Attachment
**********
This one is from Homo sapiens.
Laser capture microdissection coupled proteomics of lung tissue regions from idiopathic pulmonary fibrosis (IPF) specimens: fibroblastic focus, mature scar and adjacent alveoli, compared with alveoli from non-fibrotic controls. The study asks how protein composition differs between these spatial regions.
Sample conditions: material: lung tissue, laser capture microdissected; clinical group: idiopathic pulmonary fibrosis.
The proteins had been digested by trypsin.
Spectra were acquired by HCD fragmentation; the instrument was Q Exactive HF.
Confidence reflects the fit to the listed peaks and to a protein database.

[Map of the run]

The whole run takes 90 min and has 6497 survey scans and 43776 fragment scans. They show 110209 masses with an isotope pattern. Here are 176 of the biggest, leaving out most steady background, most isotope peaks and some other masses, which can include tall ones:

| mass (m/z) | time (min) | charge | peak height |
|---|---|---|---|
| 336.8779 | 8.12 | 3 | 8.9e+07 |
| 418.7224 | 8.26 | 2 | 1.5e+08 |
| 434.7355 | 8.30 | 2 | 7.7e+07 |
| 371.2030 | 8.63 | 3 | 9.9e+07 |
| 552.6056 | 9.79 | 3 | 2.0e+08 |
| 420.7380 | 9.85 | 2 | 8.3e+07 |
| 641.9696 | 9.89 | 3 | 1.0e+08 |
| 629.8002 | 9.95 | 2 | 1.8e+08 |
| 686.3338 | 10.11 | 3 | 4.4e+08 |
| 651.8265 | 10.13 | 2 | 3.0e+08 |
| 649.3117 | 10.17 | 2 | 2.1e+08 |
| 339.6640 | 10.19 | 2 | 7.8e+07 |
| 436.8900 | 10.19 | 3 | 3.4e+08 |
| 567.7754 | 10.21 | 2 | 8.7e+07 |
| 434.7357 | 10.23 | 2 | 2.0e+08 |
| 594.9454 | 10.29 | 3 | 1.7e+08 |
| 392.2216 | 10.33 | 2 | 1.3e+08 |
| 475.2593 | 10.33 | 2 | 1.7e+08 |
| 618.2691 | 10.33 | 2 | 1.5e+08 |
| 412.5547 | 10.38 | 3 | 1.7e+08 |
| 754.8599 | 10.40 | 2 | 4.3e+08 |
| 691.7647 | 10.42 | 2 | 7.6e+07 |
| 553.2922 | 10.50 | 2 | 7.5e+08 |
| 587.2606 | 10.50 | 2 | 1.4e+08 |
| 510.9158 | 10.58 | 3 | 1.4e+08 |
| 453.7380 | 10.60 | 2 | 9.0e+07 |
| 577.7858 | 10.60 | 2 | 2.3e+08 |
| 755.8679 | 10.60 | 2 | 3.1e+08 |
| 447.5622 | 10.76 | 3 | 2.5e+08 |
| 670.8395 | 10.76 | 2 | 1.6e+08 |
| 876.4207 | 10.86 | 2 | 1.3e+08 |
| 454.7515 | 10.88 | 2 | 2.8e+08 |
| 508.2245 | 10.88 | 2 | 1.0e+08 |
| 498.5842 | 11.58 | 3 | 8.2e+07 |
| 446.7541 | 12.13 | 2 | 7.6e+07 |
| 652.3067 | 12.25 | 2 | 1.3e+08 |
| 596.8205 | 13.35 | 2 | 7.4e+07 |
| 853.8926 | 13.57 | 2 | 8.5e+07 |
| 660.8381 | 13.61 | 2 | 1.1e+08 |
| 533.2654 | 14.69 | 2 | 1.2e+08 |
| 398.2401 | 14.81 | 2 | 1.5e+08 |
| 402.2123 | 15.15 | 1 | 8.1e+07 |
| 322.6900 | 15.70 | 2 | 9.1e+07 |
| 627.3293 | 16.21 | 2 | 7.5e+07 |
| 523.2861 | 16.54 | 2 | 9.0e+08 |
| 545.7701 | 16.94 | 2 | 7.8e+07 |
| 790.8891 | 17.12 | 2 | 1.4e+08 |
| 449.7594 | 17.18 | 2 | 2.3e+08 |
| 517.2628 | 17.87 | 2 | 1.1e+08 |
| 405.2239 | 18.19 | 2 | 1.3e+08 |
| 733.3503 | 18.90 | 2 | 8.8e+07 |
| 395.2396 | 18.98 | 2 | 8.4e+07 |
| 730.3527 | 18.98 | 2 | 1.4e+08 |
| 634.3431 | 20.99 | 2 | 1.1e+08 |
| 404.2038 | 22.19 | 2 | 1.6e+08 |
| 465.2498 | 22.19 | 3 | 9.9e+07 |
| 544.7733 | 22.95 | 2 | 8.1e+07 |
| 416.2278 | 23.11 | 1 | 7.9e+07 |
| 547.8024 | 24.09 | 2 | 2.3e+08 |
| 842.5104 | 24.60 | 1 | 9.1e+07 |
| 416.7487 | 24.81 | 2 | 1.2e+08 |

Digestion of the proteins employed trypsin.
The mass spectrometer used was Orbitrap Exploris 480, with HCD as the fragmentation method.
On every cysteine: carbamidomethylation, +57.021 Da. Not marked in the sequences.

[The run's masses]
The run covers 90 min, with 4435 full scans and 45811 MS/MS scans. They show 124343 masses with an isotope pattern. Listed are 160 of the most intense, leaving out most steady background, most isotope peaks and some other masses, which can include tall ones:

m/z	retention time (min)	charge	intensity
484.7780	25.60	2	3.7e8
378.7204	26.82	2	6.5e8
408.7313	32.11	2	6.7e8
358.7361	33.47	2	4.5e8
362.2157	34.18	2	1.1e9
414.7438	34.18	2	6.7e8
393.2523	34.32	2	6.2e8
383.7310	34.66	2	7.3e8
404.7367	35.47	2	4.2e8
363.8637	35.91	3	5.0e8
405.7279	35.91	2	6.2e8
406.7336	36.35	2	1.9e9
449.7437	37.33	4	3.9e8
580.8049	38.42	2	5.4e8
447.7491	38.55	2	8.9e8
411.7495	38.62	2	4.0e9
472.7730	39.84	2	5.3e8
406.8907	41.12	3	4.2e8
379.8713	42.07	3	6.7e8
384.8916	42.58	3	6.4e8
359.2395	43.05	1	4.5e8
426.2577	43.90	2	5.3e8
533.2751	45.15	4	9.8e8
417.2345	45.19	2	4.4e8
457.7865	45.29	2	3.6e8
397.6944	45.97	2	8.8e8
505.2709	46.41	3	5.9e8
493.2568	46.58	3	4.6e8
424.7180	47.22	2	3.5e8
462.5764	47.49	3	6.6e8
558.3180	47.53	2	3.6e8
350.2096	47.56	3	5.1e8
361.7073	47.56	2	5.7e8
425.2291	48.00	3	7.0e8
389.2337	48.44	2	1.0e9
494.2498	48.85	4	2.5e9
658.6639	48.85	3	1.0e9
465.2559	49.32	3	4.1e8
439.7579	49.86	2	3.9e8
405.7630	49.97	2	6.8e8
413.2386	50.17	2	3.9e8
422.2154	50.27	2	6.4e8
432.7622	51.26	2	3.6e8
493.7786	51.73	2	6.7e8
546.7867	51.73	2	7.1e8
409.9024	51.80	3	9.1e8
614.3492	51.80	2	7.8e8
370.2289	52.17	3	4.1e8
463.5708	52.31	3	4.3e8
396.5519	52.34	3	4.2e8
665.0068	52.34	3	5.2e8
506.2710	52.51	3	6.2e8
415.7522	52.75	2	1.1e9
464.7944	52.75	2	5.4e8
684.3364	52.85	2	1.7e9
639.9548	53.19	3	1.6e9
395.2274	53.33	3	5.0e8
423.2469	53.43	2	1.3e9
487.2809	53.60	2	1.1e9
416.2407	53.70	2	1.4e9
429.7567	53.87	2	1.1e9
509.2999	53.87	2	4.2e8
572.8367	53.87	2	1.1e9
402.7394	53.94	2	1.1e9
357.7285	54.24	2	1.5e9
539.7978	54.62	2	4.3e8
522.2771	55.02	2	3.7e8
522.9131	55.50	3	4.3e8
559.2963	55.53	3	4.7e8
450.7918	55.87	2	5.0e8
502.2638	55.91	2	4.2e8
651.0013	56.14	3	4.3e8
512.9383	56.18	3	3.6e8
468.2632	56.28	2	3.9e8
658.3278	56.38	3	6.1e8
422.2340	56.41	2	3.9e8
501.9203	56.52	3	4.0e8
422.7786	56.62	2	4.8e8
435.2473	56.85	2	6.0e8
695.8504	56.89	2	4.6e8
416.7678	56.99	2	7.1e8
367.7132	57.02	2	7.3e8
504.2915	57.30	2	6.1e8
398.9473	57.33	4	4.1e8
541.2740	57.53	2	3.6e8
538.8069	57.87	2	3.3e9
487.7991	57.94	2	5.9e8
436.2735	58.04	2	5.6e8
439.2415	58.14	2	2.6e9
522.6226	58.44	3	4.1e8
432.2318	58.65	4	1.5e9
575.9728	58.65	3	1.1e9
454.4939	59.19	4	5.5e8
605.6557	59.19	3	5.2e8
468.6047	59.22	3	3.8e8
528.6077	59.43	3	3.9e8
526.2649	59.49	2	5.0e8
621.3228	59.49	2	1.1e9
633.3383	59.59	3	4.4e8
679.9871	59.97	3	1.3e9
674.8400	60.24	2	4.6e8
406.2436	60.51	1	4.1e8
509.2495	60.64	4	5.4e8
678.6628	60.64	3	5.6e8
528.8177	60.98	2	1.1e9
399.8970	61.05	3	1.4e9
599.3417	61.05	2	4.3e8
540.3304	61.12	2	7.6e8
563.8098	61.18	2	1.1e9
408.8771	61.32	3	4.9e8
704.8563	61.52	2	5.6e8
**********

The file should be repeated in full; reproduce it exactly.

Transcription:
This one is from Homo sapiens.
Laser capture microdissection coupled proteomics of lung tissue regions from idiopathic pulmonary fibrosis (IPF) specimens: fibroblastic focus, mature scar and adjacent alveoli, compared with alveoli from non-fibrotic controls. The study asks how protein composition differs between these spatial regions.
Sample conditions: material: lung tissue, laser capture microdissected; clinical group: idiopathic pulmonary fibrosis.
The proteins had been digested by trypsin.
Spectra were acquired by HCD fragmentation; the instrument was Q Exactive HF.
Confidence reflects the fit to the listed peaks and to a protein database.

[Map of the run]

The whole run takes 90 min and has 6497 survey scans and 43776 fragment scans. They show 110209 masses with an isotope pattern. Here are 176 of the biggest, leaving out most steady background, most isotope peaks and some other masses, which can include tall ones:

| mass (m/z) | time (min) | charge | peak height |
|---|---|---|---|
| 336.8779 | 8.12 | 3 | 8.9e+07 |
| 418.7224 | 8.26 | 2 | 1.5e+08 |
| 434.7355 | 8.30 | 2 | 7.7e+07 |
| 371.2030 | 8.63 | 3 | 9.9e+07 |
| 552.6056 | 9.79 | 3 | 2.0e+08 |
| 420.7380 | 9.85 | 2 | 8.3e+07 |
| 641.9696 | 9.89 | 3 | 1.0e+08 |
| 629.8002 | 9.95 | 2 | 1.8e+08 |
| 686.3338 | 10.11 | 3 | 4.4e+08 |
| 651.8265 | 10.13 | 2 | 3.0e+08 |
| 649.3117 | 10.17 | 2 | 2.1e+08 |
| 339.6640 | 10.19 | 2 | 7.8e+07 |
| 436.8900 | 10.19 | 3 | 3.4e+08 |
| 567.7754 | 10.21 | 2 | 8.7e+07 |
| 434.7357 | 10.23 | 2 | 2.0e+08 |
| 594.9454 | 10.29 | 3 | 1.7e+08 |
| 392.2216 | 10.33 | 2 | 1.3e+08 |
| 475.2593 | 10.33 | 2 | 1.7e+08 |
| 618.2691 | 10.33 | 2 | 1.5e+08 |
| 412.5547 | 10.38 | 3 | 1.7e+08 |
| 754.8599 | 10.40 | 2 | 4.3e+08 |
| 691.7647 | 10.42 | 2 | 7.6e+07 |
| 553.2922 | 10.50 | 2 | 7.5e+08 |
| 587.2606 | 10.50 | 2 | 1.4e+08 |
| 510.9158 | 10.58 | 3 | 1.4e+08 |
| 453.7380 | 10.60 | 2 | 9.0e+07 |
| 577.7858 | 10.60 | 2 | 2.3e+08 |
| 755.8679 | 10.60 | 2 | 3.1e+08 |
| 447.5622 | 10.76 | 3 | 2.5e+08 |
| 670.8395 | 10.76 | 2 | 1.6e+08 |
| 876.4207 | 10.86 | 2 | 1.3e+08 |
| 454.7515 | 10.88 | 2 | 2.8e+08 |
| 508.2245 | 10.88 | 2 | 1.0e+08 |
| 498.5842 | 11.58 | 3 | 8.2e+07 |
| 446.7541 | 12.13 | 2 | 7.6e+07 |
| 652.3067 | 12.25 | 2 | 1.3e+08 |
| 596.8205 | 13.35 | 2 | 7.4e+07 |
| 853.8926 | 13.57 | 2 | 8.5e+07 |
| 660.8381 | 13.61 | 2 | 1.1e+08 |
| 533.2654 | 14.69 | 2 | 1.2e+08 |
| 398.2401 | 14.81 | 2 | 1.5e+08 |
| 402.2123 | 15.15 | 1 | 8.1e+07 |
| 322.6900 | 15.70 | 2 | 9.1e+07 |
| 627.3293 | 16.21 | 2 | 7.5e+07 |
| 523.2861 | 16.54 | 2 | 9.0e+08 |
| 545.7701 | 16.94 | 2 | 7.8e+07 |
| 790.8891 | 17.12 | 2 | 1.4e+08 |
| 449.7594 | 17.18 | 2 | 2.3e+08 |
| 517.2628 | 17.87 | 2 | 1.1e+08 |
| 405.2239 | 18.19 | 2 | 1.3e+08 |
| 733.3503 | 18.90 | 2 | 8.8e+07 |
| 395.2396 | 18.98 | 2 | 8.4e+07 |
| 730.3527 | 18.98 | 2 | 1.4e+08 |
| 634.3431 | 20.99 | 2 | 1.1e+08 |
| 404.2038 | 22.19 | 2 | 1.6e+08 |
| 465.2498 | 22.19 | 3 | 9.9e+07 |
| 544.7733 | 22.95 | 2 | 8.1e+07 |
| 416.2278 | 23.11 | 1 | 7.9e+07 |
| 547.8024 | 24.09 | 2 | 2.3e+08 |
| 842.5104 | 24.60 | 1 | 9.1e+07 |
| 416.7487 | 24.81 | 2 | 1.2e+08 |

Digestion of the proteins employed trypsin.
The mass spectrometer used was Orbitrap Exploris 480, with HCD as the fragmentation method.
On every cysteine: carbamidomethylation, +57.021 Da. Not marked in the sequences.

[The run's masses]
The run covers 90 min, with 4435 full scans and 45811 MS/MS scans. They show 124343 masses with an isotope pattern. Listed are 160 of the most intense, leaving out most steady background, most isotope peaks and some other masses, which can include tall ones:

m/z	retention time (min)	charge	intensity
484.7780	25.60	2	3.7e8
378.7204	26.82	2	6.5e8
408.7313	32.11	2	6.7e8
358.7361	33.47	2	4.5e8
362.2157	34.18	2	1.1e9
414.7438	34.18	2	6.7e8
393.2523	34.32	2	6.2e8
383.7310	34.66	2	7.3e8
404.7367	35.47	2	4.2e8
363.8637	35.91	3	5.0e8
405.7279	35.91	2	6.2e8
406.7336	36.35	2	1.9e9
449.7437	37.33	4	3.9e8
580.8049	38.42	2	5.4e8
447.7491	38.55	2	8.9e8
411.7495	38.62	2	4.0e9
472.7730	39.84	2	5.3e8
406.8907	41.12	3	4.2e8
379.8713	42.07	3	6.7e8
384.8916	42.58	3	6.4e8
359.2395	43.05	1	4.5e8
426.2577	43.90	2	5.3e8
533.2751	45.15	4	9.8e8
417.2345	45.19	2	4.4e8
457.7865	45.29	2	3.6e8
397.6944	45.97	2	8.8e8
505.2709	46.41	3	5.9e8
493.2568	46.58	3	4.6e8
424.7180	47.22	2	3.5e8
462.5764	47.49	3	6.6e8
558.3180	47.53	2	3.6e8
350.2096	47.56	3	5.1e8
361.7073	47.56	2	5.7e8
425.2291	48.00	3	7.0e8
389.2337	48.44	2	1.0e9
494.2498	48.85	4	2.5e9
658.6639	48.85	3	1.0e9
465.2559	49.32	3	4.1e8
439.7579	49.86	2	3.9e8
405.7630	49.97	2	6.8e8
413.2386	50.17	2	3.9e8
422.2154	50.27	2	6.4e8
432.7622	51.26	2	3.6e8
493.7786	51.73	2	6.7e8
546.7867	51.73	2	7.1e8
409.9024	51.80	3	9.1e8
614.3492	51.80	2	7.8e8
370.2289	52.17	3	4.1e8
463.5708	52.31	3	4.3e8
396.5519	52.34	3	4.2e8
665.0068	52.34	3	5.2e8
506.2710	52.51	3	6.2e8
415.7522	52.75	2	1.1e9
464.7944	52.75	2	5.4e8
684.3364	52.85	2	1.7e9
639.9548	53.19	3	1.6e9
395.2274	53.33	3	5.0e8
423.2469	53.43	2	1.3e9
487.2809	53.60	2	1.1e9
416.2407	53.70	2	1.4e9
429.7567	53.87	2	1.1e9
509.2999	53.87	2	4.2e8
572.8367	53.87	2	1.1e9
402.7394	53.94	2	1.1e9
357.7285	54.24	2	1.5e9
539.7978	54.62	2	4.3e8
522.2771	55.02	2	3.7e8
522.9131	55.50	3	4.3e8
559.2963	55.53	3	4.7e8
450.7918	55.87	2	5.0e8
502.2638	55.91	2	4.2e8
651.0013	56.14	3	4.3e8
512.9383	56.18	3	3.6e8
468.2632	56.28	2	3.9e8
658.3278	56.38	3	6.1e8
422.2340	56.41	2	3.9e8
501.9203	56.52	3	4.0e8
422.7786	56.62	2	4.8e8
435.2473	56.85	2	6.0e8
695.8504	56.89	2	4.6e8
416.7678	56.99	2	7.1e8
367.7132	57.02	2	7.3e8
504.2915	57.30	2	6.1e8
398.9473	57.33	4	4.1e8
541.2740	57.53	2	3.6e8
538.8069	57.87	2	3.3e9
487.7991	57.94	2	5.9e8
436.2735	58.04	2	5.6e8
439.2415	58.14	2	2.6e9
522.6226	58.44	3	4.1e8
432.2318	58.65	4	1.5e9
575.9728	58.65	3	1.1e9
454.4939	59.19	4	5.5e8
605.6557	59.19	3	5.2e8
468.6047	59.22	3	3.8e8
528.6077	59.43	3	3.9e8
526.2649	59.49	2	5.0e8
621.3228	59.49	2	1.1e9
633.3383	59.59	3	4.4e8
679.9871	59.97	3	1.3e9
674.8400	60.24	2	4.6e8
406.2436	60.51	1	4.1e8
509.2495	60.64	4	5.4e8
678.6628	60.64	3	5.6e8
528.8177	60.98	2	1.1e9
399.8970	61.05	3	1.4e9
599.3417	61.05	2	4.3e8
540.3304	61.12	2	7.6e8
563.8098	61.18	2	1.1e9
408.8771	61.32	3	4.9e8
704.8563	61.52	2	5.6e8